The city of Chachapoyas is the capital of the Amazonas Region. It was founded on September 5, 1538 by the Spanish conquistador Alonso de Alvarado "and his twenty". Local agriculture includes sugar cane, orchid and coffee growing. Chachapoyas' transitional location between the arid Cordillera Occidental and Cordillera Central and the rainy, rainforested Cordillera Oriental, allow it to receive generally moderate annual precipitation without experiencing the copiously excessive, tropical-rainforest-like precipitation amounts in towns farther east such as Moyobamba.
Named San Juan de la Frontera de los Chachapoyas, the city was first established near La Jalca, and then near Levanto. The city's original locations were abandoned due to climate, disease and a lack of defenses against rebelling local groups. The location of the city changed several times, until it was settled in the place that it now occupies at 2334 m. At first the date of settlement had not been specified. It is believed that the Spanish colonials moved the city to its present location in 1545.
The city still preserves its wide colonial casonas of big courts and lounges, with roofs made of tiles. Its Plaza de Armas is located to the west of the city and it is a perfect quadrilateral of 100 m. per side. Located on the south side of the plaza is a monument to the Hero of Arica, colonel Francisco Bolognesi.
From the viceroyalty period dates the legend that the Indian chief Pantoja asked the viceroy for permission to put a gold roof in his house. This and other treasures would be hidden in one of the 40 caves that surround the city.
At one time there was a lagoon surrounded with totoras (a type of bulrush) and palm trees. From these plants, wood was extracted to build the temples of the city. The Kuélap stadium now stands this location.
From the route of Bagua towards the Mayo River and Huallaga Central, a branch detaches itself, following the course of the Utcubamba River and leading to Chachapoyas.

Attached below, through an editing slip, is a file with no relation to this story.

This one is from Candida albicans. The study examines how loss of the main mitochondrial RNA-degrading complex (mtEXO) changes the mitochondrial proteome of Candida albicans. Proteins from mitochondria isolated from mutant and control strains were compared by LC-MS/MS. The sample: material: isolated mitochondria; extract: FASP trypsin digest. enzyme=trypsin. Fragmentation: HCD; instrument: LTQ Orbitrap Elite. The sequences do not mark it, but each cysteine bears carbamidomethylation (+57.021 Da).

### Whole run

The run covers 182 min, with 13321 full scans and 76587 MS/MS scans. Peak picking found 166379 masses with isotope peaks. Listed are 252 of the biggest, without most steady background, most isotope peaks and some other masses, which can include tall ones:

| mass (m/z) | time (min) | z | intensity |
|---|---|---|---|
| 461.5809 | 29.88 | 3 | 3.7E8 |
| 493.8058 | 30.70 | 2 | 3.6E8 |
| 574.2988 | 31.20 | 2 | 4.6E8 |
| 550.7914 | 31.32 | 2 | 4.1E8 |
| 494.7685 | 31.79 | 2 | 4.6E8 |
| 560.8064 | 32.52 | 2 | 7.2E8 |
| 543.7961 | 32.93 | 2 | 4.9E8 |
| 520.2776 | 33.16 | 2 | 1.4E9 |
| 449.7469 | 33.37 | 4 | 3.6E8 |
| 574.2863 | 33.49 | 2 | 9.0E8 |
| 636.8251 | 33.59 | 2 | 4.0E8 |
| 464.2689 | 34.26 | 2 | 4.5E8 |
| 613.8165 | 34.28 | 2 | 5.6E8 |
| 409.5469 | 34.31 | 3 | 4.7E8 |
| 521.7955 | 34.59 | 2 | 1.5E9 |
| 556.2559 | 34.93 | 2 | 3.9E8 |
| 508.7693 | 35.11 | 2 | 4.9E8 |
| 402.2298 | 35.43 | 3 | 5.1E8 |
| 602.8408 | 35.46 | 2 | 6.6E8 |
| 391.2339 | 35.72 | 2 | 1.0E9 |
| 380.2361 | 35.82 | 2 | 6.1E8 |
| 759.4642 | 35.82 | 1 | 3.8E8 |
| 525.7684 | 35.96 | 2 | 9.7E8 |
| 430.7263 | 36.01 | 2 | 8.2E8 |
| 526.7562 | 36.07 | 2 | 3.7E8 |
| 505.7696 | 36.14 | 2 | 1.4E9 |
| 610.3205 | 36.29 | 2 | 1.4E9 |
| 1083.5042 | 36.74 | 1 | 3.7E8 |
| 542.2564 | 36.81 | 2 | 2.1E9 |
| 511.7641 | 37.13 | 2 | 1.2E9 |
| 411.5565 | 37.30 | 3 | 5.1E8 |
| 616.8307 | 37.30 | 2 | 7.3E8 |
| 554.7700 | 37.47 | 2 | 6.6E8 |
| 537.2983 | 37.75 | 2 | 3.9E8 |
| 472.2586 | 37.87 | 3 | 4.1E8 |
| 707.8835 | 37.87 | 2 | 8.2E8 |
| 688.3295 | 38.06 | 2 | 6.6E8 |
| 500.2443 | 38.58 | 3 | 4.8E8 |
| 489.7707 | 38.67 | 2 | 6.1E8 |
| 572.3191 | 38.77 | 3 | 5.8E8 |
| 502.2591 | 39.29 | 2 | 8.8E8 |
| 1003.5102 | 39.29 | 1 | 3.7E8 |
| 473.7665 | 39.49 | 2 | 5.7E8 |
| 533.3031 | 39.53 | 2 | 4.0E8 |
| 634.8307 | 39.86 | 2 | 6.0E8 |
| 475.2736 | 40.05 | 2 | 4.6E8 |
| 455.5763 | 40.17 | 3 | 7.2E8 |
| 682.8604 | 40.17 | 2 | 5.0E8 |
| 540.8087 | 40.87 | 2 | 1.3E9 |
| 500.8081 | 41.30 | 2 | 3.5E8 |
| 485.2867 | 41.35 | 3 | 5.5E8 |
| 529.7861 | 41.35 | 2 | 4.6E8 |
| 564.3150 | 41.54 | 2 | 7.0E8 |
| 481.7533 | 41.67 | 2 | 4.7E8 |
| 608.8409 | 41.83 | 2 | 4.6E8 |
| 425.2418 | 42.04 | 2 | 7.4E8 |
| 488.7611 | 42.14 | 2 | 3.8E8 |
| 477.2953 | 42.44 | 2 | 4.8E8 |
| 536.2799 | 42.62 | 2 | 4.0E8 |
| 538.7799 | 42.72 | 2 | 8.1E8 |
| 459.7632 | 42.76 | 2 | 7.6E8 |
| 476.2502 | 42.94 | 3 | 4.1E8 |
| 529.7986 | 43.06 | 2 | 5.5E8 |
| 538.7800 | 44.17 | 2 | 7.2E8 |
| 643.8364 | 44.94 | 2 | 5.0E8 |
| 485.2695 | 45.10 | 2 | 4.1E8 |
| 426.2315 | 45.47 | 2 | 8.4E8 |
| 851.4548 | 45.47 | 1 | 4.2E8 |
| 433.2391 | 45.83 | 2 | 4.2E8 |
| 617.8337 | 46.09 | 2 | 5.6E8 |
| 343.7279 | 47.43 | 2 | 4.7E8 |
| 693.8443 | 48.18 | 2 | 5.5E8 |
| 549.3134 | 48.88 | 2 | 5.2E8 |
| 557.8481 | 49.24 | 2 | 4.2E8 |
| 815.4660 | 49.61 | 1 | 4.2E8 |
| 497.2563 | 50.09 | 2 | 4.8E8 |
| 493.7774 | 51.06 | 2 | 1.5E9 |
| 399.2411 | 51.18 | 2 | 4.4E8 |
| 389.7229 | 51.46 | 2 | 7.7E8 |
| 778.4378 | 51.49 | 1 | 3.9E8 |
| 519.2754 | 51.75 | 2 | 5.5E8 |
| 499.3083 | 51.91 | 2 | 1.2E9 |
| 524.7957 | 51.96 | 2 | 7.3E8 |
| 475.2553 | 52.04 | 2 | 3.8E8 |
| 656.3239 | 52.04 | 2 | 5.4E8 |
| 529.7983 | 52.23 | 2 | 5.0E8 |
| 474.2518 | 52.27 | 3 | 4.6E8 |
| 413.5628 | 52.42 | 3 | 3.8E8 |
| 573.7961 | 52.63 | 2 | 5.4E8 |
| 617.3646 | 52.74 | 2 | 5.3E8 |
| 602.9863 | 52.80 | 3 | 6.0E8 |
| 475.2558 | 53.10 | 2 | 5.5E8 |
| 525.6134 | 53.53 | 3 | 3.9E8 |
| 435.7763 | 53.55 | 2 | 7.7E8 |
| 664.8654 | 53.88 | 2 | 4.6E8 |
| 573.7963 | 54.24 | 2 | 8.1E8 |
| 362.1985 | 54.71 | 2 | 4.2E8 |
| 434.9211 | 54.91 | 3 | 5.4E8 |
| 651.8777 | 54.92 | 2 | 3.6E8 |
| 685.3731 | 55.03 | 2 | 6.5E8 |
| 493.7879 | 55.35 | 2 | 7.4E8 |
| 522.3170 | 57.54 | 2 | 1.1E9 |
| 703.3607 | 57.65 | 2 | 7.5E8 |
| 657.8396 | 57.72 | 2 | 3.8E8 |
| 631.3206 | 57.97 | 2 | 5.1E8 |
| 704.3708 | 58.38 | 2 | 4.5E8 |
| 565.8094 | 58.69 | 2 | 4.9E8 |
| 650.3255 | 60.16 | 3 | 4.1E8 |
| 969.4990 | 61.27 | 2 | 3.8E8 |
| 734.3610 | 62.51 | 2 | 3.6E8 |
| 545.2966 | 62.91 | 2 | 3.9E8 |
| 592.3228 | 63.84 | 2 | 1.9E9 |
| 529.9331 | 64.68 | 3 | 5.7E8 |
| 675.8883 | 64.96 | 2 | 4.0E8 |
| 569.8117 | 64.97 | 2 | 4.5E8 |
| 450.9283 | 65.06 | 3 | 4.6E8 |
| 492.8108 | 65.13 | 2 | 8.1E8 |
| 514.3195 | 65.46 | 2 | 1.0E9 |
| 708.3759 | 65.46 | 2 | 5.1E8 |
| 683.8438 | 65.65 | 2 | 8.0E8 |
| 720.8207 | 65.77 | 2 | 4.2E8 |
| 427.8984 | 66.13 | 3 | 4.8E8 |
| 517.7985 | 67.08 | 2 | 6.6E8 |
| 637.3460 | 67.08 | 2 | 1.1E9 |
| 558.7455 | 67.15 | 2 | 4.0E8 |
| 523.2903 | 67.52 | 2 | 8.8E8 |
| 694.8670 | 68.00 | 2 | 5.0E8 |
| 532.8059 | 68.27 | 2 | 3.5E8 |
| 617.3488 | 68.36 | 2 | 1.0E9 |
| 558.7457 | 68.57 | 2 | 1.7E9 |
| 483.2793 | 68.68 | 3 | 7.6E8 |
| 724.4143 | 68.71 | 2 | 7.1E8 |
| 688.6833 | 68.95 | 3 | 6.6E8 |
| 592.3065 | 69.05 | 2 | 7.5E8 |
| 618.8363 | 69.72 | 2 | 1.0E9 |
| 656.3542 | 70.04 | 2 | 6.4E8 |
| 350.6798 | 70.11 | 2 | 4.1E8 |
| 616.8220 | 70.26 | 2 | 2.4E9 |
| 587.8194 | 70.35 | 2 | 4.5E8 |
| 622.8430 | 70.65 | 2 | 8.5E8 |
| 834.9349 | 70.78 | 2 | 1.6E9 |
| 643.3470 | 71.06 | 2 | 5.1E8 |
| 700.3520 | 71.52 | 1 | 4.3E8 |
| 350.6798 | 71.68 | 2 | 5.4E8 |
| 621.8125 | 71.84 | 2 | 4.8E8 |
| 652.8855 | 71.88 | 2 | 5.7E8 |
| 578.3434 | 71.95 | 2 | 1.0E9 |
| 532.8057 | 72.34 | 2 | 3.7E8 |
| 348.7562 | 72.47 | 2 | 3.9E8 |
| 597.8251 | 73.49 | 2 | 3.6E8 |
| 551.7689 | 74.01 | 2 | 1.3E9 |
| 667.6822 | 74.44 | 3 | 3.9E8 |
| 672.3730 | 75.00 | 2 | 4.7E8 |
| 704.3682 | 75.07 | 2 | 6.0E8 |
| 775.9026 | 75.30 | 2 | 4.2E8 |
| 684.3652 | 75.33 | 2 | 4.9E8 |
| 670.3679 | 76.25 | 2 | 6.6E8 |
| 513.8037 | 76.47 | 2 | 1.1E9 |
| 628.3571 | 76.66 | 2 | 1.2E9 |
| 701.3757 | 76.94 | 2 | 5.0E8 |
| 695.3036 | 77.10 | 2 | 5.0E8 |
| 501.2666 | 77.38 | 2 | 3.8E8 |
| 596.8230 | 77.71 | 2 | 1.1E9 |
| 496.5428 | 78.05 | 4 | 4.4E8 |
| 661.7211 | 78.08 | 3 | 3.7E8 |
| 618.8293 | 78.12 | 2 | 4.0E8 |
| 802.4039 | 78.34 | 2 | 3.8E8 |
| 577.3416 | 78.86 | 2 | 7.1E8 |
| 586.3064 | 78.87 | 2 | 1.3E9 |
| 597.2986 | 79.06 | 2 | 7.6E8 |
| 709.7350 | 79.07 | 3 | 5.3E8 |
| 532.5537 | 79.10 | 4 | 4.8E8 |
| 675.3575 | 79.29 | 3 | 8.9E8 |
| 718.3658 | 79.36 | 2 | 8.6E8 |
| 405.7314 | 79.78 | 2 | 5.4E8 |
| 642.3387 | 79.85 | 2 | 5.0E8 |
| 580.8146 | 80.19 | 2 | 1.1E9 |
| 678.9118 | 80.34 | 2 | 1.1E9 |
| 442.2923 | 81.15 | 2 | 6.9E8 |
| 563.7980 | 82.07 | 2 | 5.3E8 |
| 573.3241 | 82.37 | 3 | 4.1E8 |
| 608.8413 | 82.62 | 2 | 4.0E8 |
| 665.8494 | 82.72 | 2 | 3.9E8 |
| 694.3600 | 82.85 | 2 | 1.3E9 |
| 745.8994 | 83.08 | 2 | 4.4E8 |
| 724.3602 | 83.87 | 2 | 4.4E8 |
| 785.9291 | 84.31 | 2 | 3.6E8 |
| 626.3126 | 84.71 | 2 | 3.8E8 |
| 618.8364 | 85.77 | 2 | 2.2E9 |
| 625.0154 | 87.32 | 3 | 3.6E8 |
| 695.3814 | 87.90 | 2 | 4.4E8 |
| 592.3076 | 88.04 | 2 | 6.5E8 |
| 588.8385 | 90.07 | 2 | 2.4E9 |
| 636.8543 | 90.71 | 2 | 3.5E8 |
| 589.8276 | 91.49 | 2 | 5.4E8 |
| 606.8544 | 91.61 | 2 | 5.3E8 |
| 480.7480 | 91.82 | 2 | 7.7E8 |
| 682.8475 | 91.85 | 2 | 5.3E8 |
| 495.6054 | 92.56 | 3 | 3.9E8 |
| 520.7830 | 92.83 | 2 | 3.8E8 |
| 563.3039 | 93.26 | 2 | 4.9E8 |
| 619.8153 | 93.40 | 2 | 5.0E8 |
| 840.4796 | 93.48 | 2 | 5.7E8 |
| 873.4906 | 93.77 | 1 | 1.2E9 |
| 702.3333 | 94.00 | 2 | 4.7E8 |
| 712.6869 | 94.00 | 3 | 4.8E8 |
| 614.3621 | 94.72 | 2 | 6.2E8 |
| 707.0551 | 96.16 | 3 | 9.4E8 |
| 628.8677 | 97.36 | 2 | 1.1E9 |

The city's geographical location has determined its isolation until recently, when better roads were constructed between Chachapoyas and the cities of the northern Peruvian coast. Chachapoyas is surrounded by extensive and matted wooded formations. During the rainy season, these formations are covered with a thick haze, from which the city's name may be derived (from the Quechua word: sachapuyos, meaning "mount of haze"). Another interpretation of the name Chachapoyas is the one that alludes its meaning of "strong male"..
In this part of Peru, located in the eyebrow of the jungle, the climate is subtropical highland, described by the Köppen climate classification as Cwb, with an average temperature of 18 °C and an average relative humidity of 74 percent. However, in some areas the temperature can drop to 2 °C. Chachapoyas has a temperate climate and is moderately rainy. The annual average of maximum and minimum temperature (period 1960-1991) is 19.8 °C and 9.2 °C, respectively. Annual average precipitation accumulated for period 1960-1991 is 777.8 mm.
Jiron Triunfo is the street which links the three principal plazas of the city. It is called by this name because the victorious Chachapoyans of the Higos Urco battle entered the city through here Chacapoyas' transitional location between the arid Cordillera Occidental and Cordillera Central and the rainy, rainforested Cordillera Oriental, allow it to receive a generally moderate annual precipitation amount without receiving the copiously excessive, tropical-rainforest-like precipitation amounts farther east in towns such as Moyobamba.
To the east of the city is the Independence Square. In this square there is a monument to the Chachapoyas heroes of the Higos Urco battle of June 6, 1821. It is said that Plaza Santa Ana was the first square in the city. Here the first church of Chachapoyas was built. People used to celebrate the San Juan de los Indios' festivities in this square with eight days of bullfighting.
Luya Urqu (Luya Urco) is a hill located to the west of the city. In this place stands the well of Yana Yaku (Pozo de Yanayacu), originally known as the Fuente Cuyana. The well was constructed in the same place in which, according to legend, Santo Toribio de Mogrovejo brought forth water from a rock, ending the drought that was plaguing the region. The legend of the well is that any man who drinks from its waters will be forever attracted by the charm of the city's women
This fountain of legend was in the skirt of Luya Urco hill and had two jets, one of good and one of evil. According to the legend, when a person drank water from the first jet, love was born, but from the second one hate or negligence was produced. In the city, it was said that the foreigner who drank from this "fountain of love", would be forever captivated by its beautiful women and its wonderful grounds that are full of delight.
At one time there was a lagoon surrounded with totoras (a type of bulrush) and palm trees. From these plants, wood was extracted to build the temples of the city. The Kuélap stadium is now in this location.
Legón Hill is located in the town of Higos Urco, at 2 km from the city of Chachapoyas. In this place the famous battle against the Spanish royalists occurred.